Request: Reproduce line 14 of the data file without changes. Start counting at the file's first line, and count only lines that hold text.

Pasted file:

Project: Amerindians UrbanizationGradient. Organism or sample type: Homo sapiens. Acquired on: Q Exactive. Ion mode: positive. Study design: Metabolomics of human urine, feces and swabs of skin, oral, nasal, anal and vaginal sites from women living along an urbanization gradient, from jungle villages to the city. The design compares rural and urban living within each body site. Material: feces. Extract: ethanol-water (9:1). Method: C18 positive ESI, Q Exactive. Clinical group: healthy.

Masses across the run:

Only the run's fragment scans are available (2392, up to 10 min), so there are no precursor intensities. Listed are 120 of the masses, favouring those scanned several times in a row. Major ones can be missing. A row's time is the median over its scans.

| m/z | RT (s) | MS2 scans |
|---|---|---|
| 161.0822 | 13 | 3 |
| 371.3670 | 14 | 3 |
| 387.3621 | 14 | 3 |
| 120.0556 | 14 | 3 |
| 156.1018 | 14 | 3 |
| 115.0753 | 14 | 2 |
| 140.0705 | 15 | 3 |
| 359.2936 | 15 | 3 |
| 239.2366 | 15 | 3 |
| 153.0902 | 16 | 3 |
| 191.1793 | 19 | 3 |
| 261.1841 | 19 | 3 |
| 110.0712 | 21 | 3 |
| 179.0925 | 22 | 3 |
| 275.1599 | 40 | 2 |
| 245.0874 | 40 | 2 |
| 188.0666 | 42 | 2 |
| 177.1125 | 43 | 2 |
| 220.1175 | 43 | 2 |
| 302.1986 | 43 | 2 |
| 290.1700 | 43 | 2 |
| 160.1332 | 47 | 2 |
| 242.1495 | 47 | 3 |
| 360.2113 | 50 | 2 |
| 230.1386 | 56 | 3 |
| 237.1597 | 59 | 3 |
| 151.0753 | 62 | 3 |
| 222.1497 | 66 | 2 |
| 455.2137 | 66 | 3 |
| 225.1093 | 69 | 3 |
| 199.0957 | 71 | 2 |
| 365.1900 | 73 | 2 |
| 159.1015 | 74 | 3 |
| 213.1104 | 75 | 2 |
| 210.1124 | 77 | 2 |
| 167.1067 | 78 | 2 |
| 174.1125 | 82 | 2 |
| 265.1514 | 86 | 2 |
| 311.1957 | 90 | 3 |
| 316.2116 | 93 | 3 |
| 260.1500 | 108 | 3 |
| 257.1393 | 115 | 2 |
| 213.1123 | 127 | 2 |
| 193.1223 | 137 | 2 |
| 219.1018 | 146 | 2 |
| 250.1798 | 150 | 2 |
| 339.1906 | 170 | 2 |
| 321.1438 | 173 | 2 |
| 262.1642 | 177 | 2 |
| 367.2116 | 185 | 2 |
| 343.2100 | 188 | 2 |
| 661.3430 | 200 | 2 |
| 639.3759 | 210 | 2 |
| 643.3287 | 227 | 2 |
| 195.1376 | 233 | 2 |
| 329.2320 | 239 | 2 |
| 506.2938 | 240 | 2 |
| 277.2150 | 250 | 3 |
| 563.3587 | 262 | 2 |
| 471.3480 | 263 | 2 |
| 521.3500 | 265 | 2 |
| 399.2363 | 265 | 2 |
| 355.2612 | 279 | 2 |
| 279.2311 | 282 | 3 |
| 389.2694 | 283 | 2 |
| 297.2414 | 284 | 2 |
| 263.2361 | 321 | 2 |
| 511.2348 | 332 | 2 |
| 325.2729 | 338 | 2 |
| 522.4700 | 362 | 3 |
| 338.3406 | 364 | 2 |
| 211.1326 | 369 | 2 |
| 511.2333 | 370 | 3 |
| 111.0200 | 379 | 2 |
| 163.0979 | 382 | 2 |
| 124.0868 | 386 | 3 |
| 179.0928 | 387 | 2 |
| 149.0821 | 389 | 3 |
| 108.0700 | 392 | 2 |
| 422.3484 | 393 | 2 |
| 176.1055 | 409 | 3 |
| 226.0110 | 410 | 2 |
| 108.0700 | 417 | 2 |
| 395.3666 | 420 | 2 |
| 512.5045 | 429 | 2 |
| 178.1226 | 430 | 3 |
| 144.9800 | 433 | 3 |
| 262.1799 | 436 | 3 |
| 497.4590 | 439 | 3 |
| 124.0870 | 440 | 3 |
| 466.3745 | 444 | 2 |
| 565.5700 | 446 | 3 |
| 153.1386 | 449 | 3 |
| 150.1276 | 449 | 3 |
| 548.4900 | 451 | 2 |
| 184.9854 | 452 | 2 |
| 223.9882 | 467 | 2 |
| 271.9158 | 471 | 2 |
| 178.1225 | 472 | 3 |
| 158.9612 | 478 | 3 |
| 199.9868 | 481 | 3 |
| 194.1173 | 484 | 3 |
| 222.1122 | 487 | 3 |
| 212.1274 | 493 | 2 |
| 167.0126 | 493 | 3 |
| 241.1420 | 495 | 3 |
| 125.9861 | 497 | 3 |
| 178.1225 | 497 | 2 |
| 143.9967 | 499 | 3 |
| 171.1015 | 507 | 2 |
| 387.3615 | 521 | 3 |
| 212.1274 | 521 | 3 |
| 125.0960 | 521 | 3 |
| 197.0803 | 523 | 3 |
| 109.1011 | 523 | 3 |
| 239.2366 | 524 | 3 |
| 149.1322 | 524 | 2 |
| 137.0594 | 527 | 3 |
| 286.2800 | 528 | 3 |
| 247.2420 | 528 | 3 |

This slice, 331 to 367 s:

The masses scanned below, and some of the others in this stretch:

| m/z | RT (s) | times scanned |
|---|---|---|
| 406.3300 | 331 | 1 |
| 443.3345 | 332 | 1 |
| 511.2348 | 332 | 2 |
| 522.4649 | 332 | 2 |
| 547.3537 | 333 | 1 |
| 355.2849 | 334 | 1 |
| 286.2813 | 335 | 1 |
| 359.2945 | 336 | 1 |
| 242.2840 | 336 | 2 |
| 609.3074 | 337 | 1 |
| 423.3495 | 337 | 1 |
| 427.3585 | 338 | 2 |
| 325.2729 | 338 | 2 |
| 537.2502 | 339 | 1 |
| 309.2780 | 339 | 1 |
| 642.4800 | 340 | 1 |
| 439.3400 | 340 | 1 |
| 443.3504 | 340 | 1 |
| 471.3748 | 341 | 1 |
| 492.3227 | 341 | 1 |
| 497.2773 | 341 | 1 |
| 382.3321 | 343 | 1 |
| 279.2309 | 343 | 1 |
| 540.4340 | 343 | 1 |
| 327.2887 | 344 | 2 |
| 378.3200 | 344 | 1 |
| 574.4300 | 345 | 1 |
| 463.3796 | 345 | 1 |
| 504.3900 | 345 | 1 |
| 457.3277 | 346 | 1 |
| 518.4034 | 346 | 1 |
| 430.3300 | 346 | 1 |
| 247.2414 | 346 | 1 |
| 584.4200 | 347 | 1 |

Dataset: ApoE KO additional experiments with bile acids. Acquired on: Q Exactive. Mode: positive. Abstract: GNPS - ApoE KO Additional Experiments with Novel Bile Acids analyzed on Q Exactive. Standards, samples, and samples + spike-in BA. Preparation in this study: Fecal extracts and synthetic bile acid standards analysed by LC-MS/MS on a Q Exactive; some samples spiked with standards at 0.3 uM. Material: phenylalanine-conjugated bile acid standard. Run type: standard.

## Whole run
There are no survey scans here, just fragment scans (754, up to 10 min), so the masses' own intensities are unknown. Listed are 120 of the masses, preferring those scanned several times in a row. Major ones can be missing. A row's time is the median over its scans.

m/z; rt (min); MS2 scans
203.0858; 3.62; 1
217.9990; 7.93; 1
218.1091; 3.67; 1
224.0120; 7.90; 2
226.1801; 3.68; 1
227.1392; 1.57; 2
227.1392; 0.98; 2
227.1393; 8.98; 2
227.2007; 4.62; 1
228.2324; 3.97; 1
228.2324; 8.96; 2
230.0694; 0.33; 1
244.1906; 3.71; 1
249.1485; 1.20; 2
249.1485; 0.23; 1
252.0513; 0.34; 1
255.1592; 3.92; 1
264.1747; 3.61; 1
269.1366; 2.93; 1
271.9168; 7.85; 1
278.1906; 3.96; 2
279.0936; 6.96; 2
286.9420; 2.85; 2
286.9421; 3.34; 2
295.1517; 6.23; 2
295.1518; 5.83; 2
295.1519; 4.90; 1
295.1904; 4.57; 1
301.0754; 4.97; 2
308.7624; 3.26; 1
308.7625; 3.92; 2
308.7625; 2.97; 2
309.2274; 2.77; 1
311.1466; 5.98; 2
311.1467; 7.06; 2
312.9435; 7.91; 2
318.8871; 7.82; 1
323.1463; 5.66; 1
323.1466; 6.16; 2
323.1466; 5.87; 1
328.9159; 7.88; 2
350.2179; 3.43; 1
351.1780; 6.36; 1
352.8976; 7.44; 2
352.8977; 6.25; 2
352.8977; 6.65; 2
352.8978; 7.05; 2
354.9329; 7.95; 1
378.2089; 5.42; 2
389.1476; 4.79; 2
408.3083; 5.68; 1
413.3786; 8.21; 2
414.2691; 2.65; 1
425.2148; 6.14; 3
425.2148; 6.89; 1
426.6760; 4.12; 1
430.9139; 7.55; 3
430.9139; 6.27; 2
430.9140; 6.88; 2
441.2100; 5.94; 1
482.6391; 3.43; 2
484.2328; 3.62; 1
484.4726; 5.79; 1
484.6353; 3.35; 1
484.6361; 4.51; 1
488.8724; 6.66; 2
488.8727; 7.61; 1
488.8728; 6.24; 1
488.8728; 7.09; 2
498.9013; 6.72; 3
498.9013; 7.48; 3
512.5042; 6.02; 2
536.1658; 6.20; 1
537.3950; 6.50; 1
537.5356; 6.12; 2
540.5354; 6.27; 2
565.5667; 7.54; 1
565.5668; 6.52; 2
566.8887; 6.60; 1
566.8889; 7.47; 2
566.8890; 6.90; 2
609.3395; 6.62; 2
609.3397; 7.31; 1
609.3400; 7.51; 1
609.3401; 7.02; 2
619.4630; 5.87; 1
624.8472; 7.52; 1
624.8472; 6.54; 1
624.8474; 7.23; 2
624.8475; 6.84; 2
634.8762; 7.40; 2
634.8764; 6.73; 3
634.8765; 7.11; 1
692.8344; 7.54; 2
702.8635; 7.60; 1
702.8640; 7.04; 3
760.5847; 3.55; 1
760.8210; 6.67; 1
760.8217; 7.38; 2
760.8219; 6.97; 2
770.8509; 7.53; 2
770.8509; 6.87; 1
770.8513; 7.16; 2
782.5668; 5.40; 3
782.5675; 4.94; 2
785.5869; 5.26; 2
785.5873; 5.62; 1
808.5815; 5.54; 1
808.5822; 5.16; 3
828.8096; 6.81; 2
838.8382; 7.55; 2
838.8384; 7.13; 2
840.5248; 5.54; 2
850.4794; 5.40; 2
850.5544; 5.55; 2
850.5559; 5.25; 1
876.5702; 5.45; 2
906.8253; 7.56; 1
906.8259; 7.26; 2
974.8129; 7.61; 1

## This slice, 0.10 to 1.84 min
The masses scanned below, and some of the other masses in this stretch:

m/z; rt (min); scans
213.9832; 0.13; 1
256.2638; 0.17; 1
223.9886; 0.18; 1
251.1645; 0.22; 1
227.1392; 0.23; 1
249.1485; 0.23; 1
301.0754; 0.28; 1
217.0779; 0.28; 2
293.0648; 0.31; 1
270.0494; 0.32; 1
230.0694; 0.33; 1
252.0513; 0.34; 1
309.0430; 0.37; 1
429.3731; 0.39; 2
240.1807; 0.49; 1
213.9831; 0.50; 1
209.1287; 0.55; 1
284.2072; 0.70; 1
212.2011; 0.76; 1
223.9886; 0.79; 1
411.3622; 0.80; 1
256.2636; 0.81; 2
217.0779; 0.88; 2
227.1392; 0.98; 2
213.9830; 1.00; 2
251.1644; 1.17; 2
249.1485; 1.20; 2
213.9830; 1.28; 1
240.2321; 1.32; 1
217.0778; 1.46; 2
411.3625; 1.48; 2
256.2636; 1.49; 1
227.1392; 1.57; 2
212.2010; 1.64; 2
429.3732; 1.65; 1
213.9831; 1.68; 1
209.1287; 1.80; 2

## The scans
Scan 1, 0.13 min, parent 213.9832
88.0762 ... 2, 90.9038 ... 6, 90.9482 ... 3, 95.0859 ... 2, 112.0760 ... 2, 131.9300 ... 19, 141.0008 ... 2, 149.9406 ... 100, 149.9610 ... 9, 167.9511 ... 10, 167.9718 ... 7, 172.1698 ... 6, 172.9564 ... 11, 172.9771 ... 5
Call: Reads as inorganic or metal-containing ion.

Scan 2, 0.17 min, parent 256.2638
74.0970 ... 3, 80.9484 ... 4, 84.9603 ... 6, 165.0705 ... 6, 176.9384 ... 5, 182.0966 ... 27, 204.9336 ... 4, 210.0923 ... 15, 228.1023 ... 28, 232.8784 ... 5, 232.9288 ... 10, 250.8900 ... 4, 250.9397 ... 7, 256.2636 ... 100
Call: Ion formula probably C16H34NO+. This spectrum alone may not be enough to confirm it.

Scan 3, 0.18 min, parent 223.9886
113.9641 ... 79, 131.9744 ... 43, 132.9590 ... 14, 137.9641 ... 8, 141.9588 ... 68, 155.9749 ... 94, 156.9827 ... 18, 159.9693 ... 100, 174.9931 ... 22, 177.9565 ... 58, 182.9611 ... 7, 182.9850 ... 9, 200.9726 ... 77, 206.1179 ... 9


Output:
| 239.2366 | 15 | 3 |